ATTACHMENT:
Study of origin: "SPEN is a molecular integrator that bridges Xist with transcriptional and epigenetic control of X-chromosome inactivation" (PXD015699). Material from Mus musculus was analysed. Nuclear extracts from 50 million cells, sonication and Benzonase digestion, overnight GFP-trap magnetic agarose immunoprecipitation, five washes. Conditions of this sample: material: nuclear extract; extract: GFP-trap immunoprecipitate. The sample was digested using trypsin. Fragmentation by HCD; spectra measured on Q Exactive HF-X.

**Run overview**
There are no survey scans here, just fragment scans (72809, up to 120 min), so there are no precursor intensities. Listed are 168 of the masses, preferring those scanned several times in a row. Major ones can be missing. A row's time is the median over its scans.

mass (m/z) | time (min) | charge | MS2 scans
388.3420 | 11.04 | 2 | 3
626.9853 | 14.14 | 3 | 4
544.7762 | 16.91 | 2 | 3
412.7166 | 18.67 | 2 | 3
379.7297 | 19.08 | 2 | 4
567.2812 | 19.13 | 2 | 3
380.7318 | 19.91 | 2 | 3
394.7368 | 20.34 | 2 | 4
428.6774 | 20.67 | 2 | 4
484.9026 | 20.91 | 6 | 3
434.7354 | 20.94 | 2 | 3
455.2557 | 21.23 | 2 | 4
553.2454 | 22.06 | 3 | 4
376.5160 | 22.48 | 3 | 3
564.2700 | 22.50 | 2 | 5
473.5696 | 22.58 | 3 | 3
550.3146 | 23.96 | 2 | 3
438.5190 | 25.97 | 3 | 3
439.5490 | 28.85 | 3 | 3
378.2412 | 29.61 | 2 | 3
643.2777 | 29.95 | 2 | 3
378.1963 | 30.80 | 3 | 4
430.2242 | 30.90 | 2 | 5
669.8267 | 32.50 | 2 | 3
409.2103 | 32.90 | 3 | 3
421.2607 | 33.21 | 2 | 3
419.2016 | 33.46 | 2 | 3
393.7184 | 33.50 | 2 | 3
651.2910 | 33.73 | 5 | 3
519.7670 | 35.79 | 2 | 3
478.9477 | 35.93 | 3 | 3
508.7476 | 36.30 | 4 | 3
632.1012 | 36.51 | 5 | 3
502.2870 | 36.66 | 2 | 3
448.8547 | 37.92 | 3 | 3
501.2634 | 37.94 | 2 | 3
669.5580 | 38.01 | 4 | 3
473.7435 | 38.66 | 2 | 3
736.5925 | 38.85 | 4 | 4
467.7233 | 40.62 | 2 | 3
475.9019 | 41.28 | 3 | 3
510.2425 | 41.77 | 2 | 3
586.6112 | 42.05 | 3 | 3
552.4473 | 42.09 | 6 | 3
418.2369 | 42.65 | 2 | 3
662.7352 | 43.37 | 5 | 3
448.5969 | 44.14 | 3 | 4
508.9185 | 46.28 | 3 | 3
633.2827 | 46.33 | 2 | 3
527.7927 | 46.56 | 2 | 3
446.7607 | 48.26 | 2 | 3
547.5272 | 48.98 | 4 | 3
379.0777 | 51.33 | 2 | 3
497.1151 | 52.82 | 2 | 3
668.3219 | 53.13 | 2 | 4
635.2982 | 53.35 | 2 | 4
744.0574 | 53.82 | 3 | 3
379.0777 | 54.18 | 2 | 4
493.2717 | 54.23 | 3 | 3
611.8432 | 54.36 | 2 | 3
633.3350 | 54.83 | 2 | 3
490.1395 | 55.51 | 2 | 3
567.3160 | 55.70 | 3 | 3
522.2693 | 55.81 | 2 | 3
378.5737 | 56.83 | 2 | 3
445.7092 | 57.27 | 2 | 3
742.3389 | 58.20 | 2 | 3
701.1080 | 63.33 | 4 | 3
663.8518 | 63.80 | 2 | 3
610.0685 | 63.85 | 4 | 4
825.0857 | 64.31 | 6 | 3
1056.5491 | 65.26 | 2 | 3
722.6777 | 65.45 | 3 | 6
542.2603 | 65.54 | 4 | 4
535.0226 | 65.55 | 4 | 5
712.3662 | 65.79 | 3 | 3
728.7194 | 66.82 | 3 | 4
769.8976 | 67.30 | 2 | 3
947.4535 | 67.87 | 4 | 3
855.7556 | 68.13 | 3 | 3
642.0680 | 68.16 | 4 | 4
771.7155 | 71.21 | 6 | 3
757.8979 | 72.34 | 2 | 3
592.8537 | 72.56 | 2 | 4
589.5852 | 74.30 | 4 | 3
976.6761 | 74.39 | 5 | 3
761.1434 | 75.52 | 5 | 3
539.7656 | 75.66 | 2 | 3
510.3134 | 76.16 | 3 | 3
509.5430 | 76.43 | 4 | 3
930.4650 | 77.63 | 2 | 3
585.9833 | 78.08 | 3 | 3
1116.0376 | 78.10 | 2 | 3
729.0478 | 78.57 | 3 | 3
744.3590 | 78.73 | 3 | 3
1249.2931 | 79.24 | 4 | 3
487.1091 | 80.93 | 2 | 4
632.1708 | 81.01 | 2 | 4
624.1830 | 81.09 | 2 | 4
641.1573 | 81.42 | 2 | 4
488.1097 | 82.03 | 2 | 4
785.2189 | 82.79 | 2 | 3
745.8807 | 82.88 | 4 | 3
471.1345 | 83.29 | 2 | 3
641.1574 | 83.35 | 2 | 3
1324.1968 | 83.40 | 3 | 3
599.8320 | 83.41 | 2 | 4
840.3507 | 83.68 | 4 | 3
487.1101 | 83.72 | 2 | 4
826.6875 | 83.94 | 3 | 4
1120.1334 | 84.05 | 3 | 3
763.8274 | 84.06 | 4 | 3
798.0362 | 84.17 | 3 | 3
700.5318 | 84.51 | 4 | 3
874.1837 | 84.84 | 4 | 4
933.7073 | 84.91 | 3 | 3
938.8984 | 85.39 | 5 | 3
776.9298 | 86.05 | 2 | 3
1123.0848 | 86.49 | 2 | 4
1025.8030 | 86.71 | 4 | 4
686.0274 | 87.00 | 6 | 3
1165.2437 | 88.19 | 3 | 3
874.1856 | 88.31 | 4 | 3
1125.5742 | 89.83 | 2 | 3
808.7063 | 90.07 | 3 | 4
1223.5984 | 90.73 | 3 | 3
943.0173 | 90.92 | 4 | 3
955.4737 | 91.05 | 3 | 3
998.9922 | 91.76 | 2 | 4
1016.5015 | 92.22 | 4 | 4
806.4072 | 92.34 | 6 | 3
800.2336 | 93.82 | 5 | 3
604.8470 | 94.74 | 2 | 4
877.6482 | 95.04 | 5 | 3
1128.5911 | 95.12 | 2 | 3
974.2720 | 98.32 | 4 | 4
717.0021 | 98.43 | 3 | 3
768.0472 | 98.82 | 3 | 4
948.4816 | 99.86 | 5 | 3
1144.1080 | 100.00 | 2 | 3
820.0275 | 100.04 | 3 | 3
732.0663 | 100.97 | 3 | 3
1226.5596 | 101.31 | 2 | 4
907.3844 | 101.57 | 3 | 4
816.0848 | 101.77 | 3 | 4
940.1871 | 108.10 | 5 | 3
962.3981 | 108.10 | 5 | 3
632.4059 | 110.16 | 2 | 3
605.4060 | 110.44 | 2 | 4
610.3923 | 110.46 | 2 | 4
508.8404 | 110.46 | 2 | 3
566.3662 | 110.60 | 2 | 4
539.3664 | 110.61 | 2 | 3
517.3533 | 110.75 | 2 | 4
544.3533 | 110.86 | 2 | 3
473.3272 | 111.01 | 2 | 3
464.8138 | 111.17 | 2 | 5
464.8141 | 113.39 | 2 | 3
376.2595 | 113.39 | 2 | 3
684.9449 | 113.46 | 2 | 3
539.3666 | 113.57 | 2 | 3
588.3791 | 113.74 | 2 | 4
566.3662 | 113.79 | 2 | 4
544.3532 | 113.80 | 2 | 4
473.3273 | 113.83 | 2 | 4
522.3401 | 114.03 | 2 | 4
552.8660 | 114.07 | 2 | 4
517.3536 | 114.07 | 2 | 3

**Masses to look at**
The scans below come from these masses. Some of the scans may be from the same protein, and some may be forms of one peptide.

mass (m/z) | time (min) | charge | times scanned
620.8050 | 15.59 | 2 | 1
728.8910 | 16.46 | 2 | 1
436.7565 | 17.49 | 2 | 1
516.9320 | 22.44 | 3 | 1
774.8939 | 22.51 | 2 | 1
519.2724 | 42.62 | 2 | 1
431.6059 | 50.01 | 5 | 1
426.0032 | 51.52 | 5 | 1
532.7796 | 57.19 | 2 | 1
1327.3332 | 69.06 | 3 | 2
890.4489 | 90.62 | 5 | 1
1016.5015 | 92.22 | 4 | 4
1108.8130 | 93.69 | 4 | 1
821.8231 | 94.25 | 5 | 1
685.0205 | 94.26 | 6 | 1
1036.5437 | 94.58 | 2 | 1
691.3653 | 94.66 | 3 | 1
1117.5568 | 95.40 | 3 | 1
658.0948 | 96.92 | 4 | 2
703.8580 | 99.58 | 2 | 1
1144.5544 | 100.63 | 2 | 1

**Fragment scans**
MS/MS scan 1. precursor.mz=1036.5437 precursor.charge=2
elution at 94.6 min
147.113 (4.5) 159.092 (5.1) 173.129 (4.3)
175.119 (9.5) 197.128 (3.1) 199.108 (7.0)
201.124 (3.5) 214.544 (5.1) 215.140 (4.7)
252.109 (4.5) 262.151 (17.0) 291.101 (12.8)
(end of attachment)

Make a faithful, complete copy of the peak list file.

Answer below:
Study of origin: "SPEN is a molecular integrator that bridges Xist with transcriptional and epigenetic control of X-chromosome inactivation" (PXD015699). Material from Mus musculus was analysed. Nuclear extracts from 50 million cells, sonication and Benzonase digestion, overnight GFP-trap magnetic agarose immunoprecipitation, five washes. Conditions of this sample: material: nuclear extract; extract: GFP-trap immunoprecipitate. The sample was digested using trypsin. Fragmentation by HCD; spectra measured on Q Exactive HF-X.

**Run overview**
There are no survey scans here, just fragment scans (72809, up to 120 min), so there are no precursor intensities. Listed are 168 of the masses, preferring those scanned several times in a row. Major ones can be missing. A row's time is the median over its scans.

mass (m/z) | time (min) | charge | MS2 scans
388.3420 | 11.04 | 2 | 3
626.9853 | 14.14 | 3 | 4
544.7762 | 16.91 | 2 | 3
412.7166 | 18.67 | 2 | 3
379.7297 | 19.08 | 2 | 4
567.2812 | 19.13 | 2 | 3
380.7318 | 19.91 | 2 | 3
394.7368 | 20.34 | 2 | 4
428.6774 | 20.67 | 2 | 4
484.9026 | 20.91 | 6 | 3
434.7354 | 20.94 | 2 | 3
455.2557 | 21.23 | 2 | 4
553.2454 | 22.06 | 3 | 4
376.5160 | 22.48 | 3 | 3
564.2700 | 22.50 | 2 | 5
473.5696 | 22.58 | 3 | 3
550.3146 | 23.96 | 2 | 3
438.5190 | 25.97 | 3 | 3
439.5490 | 28.85 | 3 | 3
378.2412 | 29.61 | 2 | 3
643.2777 | 29.95 | 2 | 3
378.1963 | 30.80 | 3 | 4
430.2242 | 30.90 | 2 | 5
669.8267 | 32.50 | 2 | 3
409.2103 | 32.90 | 3 | 3
421.2607 | 33.21 | 2 | 3
419.2016 | 33.46 | 2 | 3
393.7184 | 33.50 | 2 | 3
651.2910 | 33.73 | 5 | 3
519.7670 | 35.79 | 2 | 3
478.9477 | 35.93 | 3 | 3
508.7476 | 36.30 | 4 | 3
632.1012 | 36.51 | 5 | 3
502.2870 | 36.66 | 2 | 3
448.8547 | 37.92 | 3 | 3
501.2634 | 37.94 | 2 | 3
669.5580 | 38.01 | 4 | 3
473.7435 | 38.66 | 2 | 3
736.5925 | 38.85 | 4 | 4
467.7233 | 40.62 | 2 | 3
475.9019 | 41.28 | 3 | 3
510.2425 | 41.77 | 2 | 3
586.6112 | 42.05 | 3 | 3
552.4473 | 42.09 | 6 | 3
418.2369 | 42.65 | 2 | 3
662.7352 | 43.37 | 5 | 3
448.5969 | 44.14 | 3 | 4
508.9185 | 46.28 | 3 | 3
633.2827 | 46.33 | 2 | 3
527.7927 | 46.56 | 2 | 3
446.7607 | 48.26 | 2 | 3
547.5272 | 48.98 | 4 | 3
379.0777 | 51.33 | 2 | 3
497.1151 | 52.82 | 2 | 3
668.3219 | 53.13 | 2 | 4
635.2982 | 53.35 | 2 | 4
744.0574 | 53.82 | 3 | 3
379.0777 | 54.18 | 2 | 4
493.2717 | 54.23 | 3 | 3
611.8432 | 54.36 | 2 | 3
633.3350 | 54.83 | 2 | 3
490.1395 | 55.51 | 2 | 3
567.3160 | 55.70 | 3 | 3
522.2693 | 55.81 | 2 | 3
378.5737 | 56.83 | 2 | 3
445.7092 | 57.27 | 2 | 3
742.3389 | 58.20 | 2 | 3
701.1080 | 63.33 | 4 | 3
663.8518 | 63.80 | 2 | 3
610.0685 | 63.85 | 4 | 4
825.0857 | 64.31 | 6 | 3
1056.5491 | 65.26 | 2 | 3
722.6777 | 65.45 | 3 | 6
542.2603 | 65.54 | 4 | 4
535.0226 | 65.55 | 4 | 5
712.3662 | 65.79 | 3 | 3
728.7194 | 66.82 | 3 | 4
769.8976 | 67.30 | 2 | 3
947.4535 | 67.87 | 4 | 3
855.7556 | 68.13 | 3 | 3
642.0680 | 68.16 | 4 | 4
771.7155 | 71.21 | 6 | 3
757.8979 | 72.34 | 2 | 3
592.8537 | 72.56 | 2 | 4
589.5852 | 74.30 | 4 | 3
976.6761 | 74.39 | 5 | 3
761.1434 | 75.52 | 5 | 3
539.7656 | 75.66 | 2 | 3
510.3134 | 76.16 | 3 | 3
509.5430 | 76.43 | 4 | 3
930.4650 | 77.63 | 2 | 3
585.9833 | 78.08 | 3 | 3
1116.0376 | 78.10 | 2 | 3
729.0478 | 78.57 | 3 | 3
744.3590 | 78.73 | 3 | 3
1249.2931 | 79.24 | 4 | 3
487.1091 | 80.93 | 2 | 4
632.1708 | 81.01 | 2 | 4
624.1830 | 81.09 | 2 | 4
641.1573 | 81.42 | 2 | 4
488.1097 | 82.03 | 2 | 4
785.2189 | 82.79 | 2 | 3
745.8807 | 82.88 | 4 | 3
471.1345 | 83.29 | 2 | 3
641.1574 | 83.35 | 2 | 3
1324.1968 | 83.40 | 3 | 3
599.8320 | 83.41 | 2 | 4
840.3507 | 83.68 | 4 | 3
487.1101 | 83.72 | 2 | 4
826.6875 | 83.94 | 3 | 4
1120.1334 | 84.05 | 3 | 3
763.8274 | 84.06 | 4 | 3
798.0362 | 84.17 | 3 | 3
700.5318 | 84.51 | 4 | 3
874.1837 | 84.84 | 4 | 4
933.7073 | 84.91 | 3 | 3
938.8984 | 85.39 | 5 | 3
776.9298 | 86.05 | 2 | 3
1123.0848 | 86.49 | 2 | 4
1025.8030 | 86.71 | 4 | 4
686.0274 | 87.00 | 6 | 3
1165.2437 | 88.19 | 3 | 3
874.1856 | 88.31 | 4 | 3
1125.5742 | 89.83 | 2 | 3
808.7063 | 90.07 | 3 | 4
1223.5984 | 90.73 | 3 | 3
943.0173 | 90.92 | 4 | 3
955.4737 | 91.05 | 3 | 3
998.9922 | 91.76 | 2 | 4
1016.5015 | 92.22 | 4 | 4
806.4072 | 92.34 | 6 | 3
800.2336 | 93.82 | 5 | 3
604.8470 | 94.74 | 2 | 4
877.6482 | 95.04 | 5 | 3
1128.5911 | 95.12 | 2 | 3
974.2720 | 98.32 | 4 | 4
717.0021 | 98.43 | 3 | 3
768.0472 | 98.82 | 3 | 4
948.4816 | 99.86 | 5 | 3
1144.1080 | 100.00 | 2 | 3
820.0275 | 100.04 | 3 | 3
732.0663 | 100.97 | 3 | 3
1226.5596 | 101.31 | 2 | 4
907.3844 | 101.57 | 3 | 4
816.0848 | 101.77 | 3 | 4
940.1871 | 108.10 | 5 | 3
962.3981 | 108.10 | 5 | 3
632.4059 | 110.16 | 2 | 3
605.4060 | 110.44 | 2 | 4
610.3923 | 110.46 | 2 | 4
508.8404 | 110.46 | 2 | 3
566.3662 | 110.60 | 2 | 4
539.3664 | 110.61 | 2 | 3
517.3533 | 110.75 | 2 | 4
544.3533 | 110.86 | 2 | 3
473.3272 | 111.01 | 2 | 3
464.8138 | 111.17 | 2 | 5
464.8141 | 113.39 | 2 | 3
376.2595 | 113.39 | 2 | 3
684.9449 | 113.46 | 2 | 3
539.3666 | 113.57 | 2 | 3
588.3791 | 113.74 | 2 | 4
566.3662 | 113.79 | 2 | 4
544.3532 | 113.80 | 2 | 4
473.3273 | 113.83 | 2 | 4
522.3401 | 114.03 | 2 | 4
552.8660 | 114.07 | 2 | 4
517.3536 | 114.07 | 2 | 3

**Masses to look at**
The scans below come from these masses. Some of the scans may be from the same protein, and some may be forms of one peptide.

mass (m/z) | time (min) | charge | times scanned
620.8050 | 15.59 | 2 | 1
728.8910 | 16.46 | 2 | 1
436.7565 | 17.49 | 2 | 1
516.9320 | 22.44 | 3 | 1
774.8939 | 22.51 | 2 | 1
519.2724 | 42.62 | 2 | 1
431.6059 | 50.01 | 5 | 1
426.0032 | 51.52 | 5 | 1
532.7796 | 57.19 | 2 | 1
1327.3332 | 69.06 | 3 | 2
890.4489 | 90.62 | 5 | 1
1016.5015 | 92.22 | 4 | 4
1108.8130 | 93.69 | 4 | 1
821.8231 | 94.25 | 5 | 1
685.0205 | 94.26 | 6 | 1
1036.5437 | 94.58 | 2 | 1
691.3653 | 94.66 | 3 | 1
1117.5568 | 95.40 | 3 | 1
658.0948 | 96.92 | 4 | 2
703.8580 | 99.58 | 2 | 1
1144.5544 | 100.63 | 2 | 1

**Fragment scans**
MS/MS scan 1. precursor.mz=1036.5437 precursor.charge=2
elution at 94.6 min
147.113 (4.5) 159.092 (5.1) 173.129 (4.3)
175.119 (9.5) 197.128 (3.1) 199.108 (7.0)
201.124 (3.5) 214.544 (5.1) 215.140 (4.7)
252.109 (4.5) 262.151 (17.0) 291.101 (12.8)